UK Agroforestry Innovation Network: first steps

We have promoted AFINET at a number of high profile national events in the UK this summer; including Agroforestry 2017 on 22nd June (the first national conference on Agroforestry in the UK), National Organic Combinable Crops 6th July the largest on-farm event for UK organic farmers and the Allerton Trust annual open day on the 28th June at their demonstration farm in Leicestershire. Over 200 people attended each event and the AFINET project was promoted in a variety of ways, with pull up banners and project leaflets and postcards on display on information stands at each event, at the 2 on farm events, the UK AFINET project partners promoted agroforestry and the UK AFINET RAIN as part of the farm tour.

The first AFINET workshop was held as part of a tree fodder day at Elm Farm in May. Key discussions included market opportunities, such as selling tree fodder as a premium product to horse owners, the mechanisation of harvesting, and the potential trade-offs and synergies in managing trees for multiple objectives (i.e. wildlife, fruit, fodder, timber or fuel). Questions raised included: How much tree fodder must a sheep ingest for a meaningful effect on parasites? Which tree species, arrangements and management methods work for different farming systems? What are the nutritional characteristics of different tree species and how does this vary between varieties? And perhaps most importantly, do the potential health benefits translate into an economic advantage?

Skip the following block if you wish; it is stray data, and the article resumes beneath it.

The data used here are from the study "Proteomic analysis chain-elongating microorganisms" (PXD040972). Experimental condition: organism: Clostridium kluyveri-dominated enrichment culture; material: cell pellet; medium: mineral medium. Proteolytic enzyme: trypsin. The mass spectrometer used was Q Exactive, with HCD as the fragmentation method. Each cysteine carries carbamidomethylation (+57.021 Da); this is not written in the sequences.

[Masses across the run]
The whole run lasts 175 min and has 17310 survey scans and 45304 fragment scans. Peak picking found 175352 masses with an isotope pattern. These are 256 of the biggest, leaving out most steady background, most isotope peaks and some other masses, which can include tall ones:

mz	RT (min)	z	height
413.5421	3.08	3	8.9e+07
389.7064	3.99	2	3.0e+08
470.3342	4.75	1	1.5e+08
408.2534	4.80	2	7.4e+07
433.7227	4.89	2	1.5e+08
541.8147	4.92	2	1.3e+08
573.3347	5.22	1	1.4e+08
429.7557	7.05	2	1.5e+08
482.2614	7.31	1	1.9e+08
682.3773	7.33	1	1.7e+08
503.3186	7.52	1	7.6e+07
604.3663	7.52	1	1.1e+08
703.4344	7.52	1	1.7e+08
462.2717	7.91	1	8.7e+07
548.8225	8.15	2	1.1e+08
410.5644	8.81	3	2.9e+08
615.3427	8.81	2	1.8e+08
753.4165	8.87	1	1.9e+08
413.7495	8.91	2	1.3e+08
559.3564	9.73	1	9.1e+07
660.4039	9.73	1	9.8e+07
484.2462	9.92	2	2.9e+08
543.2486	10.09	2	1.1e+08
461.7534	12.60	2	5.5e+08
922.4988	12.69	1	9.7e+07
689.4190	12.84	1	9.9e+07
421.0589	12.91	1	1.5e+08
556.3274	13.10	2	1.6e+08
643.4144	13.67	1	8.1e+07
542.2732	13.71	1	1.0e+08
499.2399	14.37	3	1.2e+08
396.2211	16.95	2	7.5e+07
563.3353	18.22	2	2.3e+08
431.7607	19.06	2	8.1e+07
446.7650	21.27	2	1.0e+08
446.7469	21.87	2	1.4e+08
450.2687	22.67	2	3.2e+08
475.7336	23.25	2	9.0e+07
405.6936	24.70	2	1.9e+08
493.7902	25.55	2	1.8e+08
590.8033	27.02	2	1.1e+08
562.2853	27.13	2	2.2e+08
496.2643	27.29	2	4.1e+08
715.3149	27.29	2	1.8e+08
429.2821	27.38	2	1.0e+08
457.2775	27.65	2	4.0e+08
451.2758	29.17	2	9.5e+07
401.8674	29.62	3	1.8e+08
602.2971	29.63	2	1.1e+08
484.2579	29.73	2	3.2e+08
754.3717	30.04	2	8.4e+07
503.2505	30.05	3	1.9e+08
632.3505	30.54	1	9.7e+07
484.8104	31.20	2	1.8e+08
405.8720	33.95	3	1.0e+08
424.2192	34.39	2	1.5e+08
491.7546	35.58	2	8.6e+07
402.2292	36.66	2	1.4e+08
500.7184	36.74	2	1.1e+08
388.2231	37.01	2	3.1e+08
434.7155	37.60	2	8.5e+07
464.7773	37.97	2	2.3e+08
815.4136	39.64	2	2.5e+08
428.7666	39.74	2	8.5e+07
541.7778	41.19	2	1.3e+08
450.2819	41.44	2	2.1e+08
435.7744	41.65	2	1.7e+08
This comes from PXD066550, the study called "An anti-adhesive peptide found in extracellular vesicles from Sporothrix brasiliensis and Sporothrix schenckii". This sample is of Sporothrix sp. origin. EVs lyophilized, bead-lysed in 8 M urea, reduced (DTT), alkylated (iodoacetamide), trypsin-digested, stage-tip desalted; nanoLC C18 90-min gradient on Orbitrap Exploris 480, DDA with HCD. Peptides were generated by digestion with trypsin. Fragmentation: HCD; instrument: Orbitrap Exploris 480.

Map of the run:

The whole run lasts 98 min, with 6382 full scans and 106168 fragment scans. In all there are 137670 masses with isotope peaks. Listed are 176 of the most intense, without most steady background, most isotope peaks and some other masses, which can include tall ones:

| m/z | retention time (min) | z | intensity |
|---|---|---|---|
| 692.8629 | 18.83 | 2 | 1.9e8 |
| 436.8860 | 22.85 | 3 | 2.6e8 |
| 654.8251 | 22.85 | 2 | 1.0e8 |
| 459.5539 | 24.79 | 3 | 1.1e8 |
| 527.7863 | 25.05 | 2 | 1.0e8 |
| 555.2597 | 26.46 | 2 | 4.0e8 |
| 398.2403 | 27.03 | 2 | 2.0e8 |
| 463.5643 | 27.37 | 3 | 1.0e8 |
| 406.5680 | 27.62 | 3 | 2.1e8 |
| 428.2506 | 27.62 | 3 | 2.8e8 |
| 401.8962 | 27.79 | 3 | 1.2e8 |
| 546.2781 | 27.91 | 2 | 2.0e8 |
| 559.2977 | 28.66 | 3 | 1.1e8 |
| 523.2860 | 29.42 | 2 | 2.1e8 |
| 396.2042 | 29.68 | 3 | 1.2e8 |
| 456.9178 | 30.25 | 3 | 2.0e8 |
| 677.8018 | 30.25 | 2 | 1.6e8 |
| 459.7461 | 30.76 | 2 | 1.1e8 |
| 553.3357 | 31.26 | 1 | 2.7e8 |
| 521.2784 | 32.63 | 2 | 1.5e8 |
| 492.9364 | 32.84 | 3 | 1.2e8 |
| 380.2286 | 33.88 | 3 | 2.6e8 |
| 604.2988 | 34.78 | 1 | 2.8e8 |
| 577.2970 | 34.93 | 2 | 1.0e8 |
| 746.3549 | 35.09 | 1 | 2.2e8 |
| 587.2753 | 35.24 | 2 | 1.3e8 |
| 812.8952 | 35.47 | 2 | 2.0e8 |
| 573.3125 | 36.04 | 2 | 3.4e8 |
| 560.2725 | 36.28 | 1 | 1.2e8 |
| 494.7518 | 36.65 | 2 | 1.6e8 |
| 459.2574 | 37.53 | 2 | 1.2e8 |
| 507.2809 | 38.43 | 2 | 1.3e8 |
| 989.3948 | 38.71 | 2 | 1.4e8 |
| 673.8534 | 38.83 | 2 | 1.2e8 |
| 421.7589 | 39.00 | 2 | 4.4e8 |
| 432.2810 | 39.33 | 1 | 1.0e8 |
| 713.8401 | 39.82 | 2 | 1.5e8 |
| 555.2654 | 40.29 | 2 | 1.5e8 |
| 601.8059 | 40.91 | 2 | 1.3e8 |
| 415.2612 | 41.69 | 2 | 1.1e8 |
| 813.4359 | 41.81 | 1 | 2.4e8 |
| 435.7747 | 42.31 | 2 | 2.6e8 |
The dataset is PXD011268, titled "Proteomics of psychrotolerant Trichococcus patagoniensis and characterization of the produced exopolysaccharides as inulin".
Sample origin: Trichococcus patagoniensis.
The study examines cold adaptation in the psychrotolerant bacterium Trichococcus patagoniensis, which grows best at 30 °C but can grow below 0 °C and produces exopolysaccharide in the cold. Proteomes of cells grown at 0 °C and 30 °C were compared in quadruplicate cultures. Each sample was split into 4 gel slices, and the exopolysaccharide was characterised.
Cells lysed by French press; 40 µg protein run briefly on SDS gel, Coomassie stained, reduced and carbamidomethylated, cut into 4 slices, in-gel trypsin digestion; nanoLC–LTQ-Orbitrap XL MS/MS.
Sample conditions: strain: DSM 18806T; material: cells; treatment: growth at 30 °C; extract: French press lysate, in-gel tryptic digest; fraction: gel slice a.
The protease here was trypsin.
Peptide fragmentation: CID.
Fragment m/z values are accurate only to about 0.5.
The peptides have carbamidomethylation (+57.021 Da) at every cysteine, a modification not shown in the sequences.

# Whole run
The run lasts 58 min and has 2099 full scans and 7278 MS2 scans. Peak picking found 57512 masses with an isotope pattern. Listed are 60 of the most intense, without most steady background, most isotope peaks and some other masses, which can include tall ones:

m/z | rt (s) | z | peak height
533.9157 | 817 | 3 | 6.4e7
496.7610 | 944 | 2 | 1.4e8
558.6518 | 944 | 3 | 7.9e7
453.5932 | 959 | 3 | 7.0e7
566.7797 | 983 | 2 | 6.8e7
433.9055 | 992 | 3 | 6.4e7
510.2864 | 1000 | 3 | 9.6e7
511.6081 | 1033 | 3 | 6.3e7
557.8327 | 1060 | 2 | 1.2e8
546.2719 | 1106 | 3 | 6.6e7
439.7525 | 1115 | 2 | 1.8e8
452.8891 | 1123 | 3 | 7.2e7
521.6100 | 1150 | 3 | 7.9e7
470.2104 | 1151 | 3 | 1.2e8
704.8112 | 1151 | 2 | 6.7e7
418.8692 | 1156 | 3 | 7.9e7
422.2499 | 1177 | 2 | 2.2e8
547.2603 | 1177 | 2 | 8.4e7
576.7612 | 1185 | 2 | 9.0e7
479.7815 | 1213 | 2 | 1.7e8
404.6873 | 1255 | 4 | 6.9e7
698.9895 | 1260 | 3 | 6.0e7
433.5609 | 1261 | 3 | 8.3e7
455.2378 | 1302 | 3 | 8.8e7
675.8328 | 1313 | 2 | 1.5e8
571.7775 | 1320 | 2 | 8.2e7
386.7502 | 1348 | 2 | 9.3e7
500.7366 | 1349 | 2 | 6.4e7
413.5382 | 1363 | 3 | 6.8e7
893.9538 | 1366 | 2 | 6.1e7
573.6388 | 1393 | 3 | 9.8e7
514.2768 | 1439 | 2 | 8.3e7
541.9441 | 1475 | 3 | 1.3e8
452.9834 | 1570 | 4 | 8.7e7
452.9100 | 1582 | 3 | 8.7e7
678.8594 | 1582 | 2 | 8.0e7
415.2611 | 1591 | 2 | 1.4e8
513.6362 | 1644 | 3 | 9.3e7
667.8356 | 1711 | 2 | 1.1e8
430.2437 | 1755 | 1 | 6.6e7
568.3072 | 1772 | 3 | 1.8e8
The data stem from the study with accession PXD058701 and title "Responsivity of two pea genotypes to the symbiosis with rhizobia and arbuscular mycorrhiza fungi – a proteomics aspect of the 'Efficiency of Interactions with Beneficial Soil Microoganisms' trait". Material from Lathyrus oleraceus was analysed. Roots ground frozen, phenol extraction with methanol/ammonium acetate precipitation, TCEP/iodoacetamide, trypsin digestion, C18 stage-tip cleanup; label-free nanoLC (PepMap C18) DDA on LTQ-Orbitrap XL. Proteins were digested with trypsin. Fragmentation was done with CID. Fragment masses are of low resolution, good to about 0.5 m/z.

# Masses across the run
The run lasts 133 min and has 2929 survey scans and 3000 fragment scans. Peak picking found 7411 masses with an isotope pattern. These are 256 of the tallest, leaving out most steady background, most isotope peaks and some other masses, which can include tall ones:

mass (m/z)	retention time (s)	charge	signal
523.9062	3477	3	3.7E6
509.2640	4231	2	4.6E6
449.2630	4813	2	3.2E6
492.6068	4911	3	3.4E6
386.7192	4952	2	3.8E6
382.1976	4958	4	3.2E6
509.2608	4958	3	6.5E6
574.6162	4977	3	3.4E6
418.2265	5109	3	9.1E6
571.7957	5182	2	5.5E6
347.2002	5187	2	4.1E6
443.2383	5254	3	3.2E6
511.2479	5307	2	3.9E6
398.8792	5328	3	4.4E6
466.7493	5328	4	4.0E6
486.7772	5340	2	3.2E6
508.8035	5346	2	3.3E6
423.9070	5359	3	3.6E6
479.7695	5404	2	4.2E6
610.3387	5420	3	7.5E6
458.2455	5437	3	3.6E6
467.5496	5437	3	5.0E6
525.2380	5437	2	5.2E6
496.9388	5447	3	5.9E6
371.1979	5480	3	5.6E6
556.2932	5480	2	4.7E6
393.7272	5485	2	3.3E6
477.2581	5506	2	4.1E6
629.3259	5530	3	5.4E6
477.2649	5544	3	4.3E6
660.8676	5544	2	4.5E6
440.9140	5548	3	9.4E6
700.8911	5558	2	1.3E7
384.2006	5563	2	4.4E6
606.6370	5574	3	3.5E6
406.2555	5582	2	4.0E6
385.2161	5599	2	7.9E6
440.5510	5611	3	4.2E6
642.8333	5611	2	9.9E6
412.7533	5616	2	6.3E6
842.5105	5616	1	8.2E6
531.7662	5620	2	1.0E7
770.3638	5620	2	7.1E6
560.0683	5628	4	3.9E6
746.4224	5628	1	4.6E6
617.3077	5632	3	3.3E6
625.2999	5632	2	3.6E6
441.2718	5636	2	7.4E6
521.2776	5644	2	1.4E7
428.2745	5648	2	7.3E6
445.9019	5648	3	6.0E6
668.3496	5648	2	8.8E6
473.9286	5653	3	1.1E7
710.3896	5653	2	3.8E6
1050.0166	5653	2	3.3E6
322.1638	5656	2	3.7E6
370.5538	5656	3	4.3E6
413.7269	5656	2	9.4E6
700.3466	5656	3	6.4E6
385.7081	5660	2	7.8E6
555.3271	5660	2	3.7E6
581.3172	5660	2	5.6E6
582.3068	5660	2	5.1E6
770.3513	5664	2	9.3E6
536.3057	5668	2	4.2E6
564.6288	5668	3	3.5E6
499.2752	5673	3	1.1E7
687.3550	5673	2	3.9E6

Upcoming planned events include agroforestry for growers at Tolhurst Organic on the 19th September and a silvopastoral workshop in Scotland in September.

An online stakeholder survey has been widely circulated and promoted, it is designed to enable people to join the network and to help us identify the key factors influencing agroforestry innovation. 102 responses to date of which 96 have indicated that they would like to be part of the UK RAIN. The largest response group was farmers (46) followed by researchers (19) and advisors (12). The most common barriers to the wider adoption of agroforestry identified in the survey so far include the cost of establishment/ management, lack of policy support and few working examples of best practice to learn from. The stakeholder survey will remain open until September after which we will summarise the responses and then in collaboration with the survey participants (initial RAIN members) we will identify common areas of interest to take forward into future RAIN meetings.

To know more about the project and the UK RAIN, follow us here.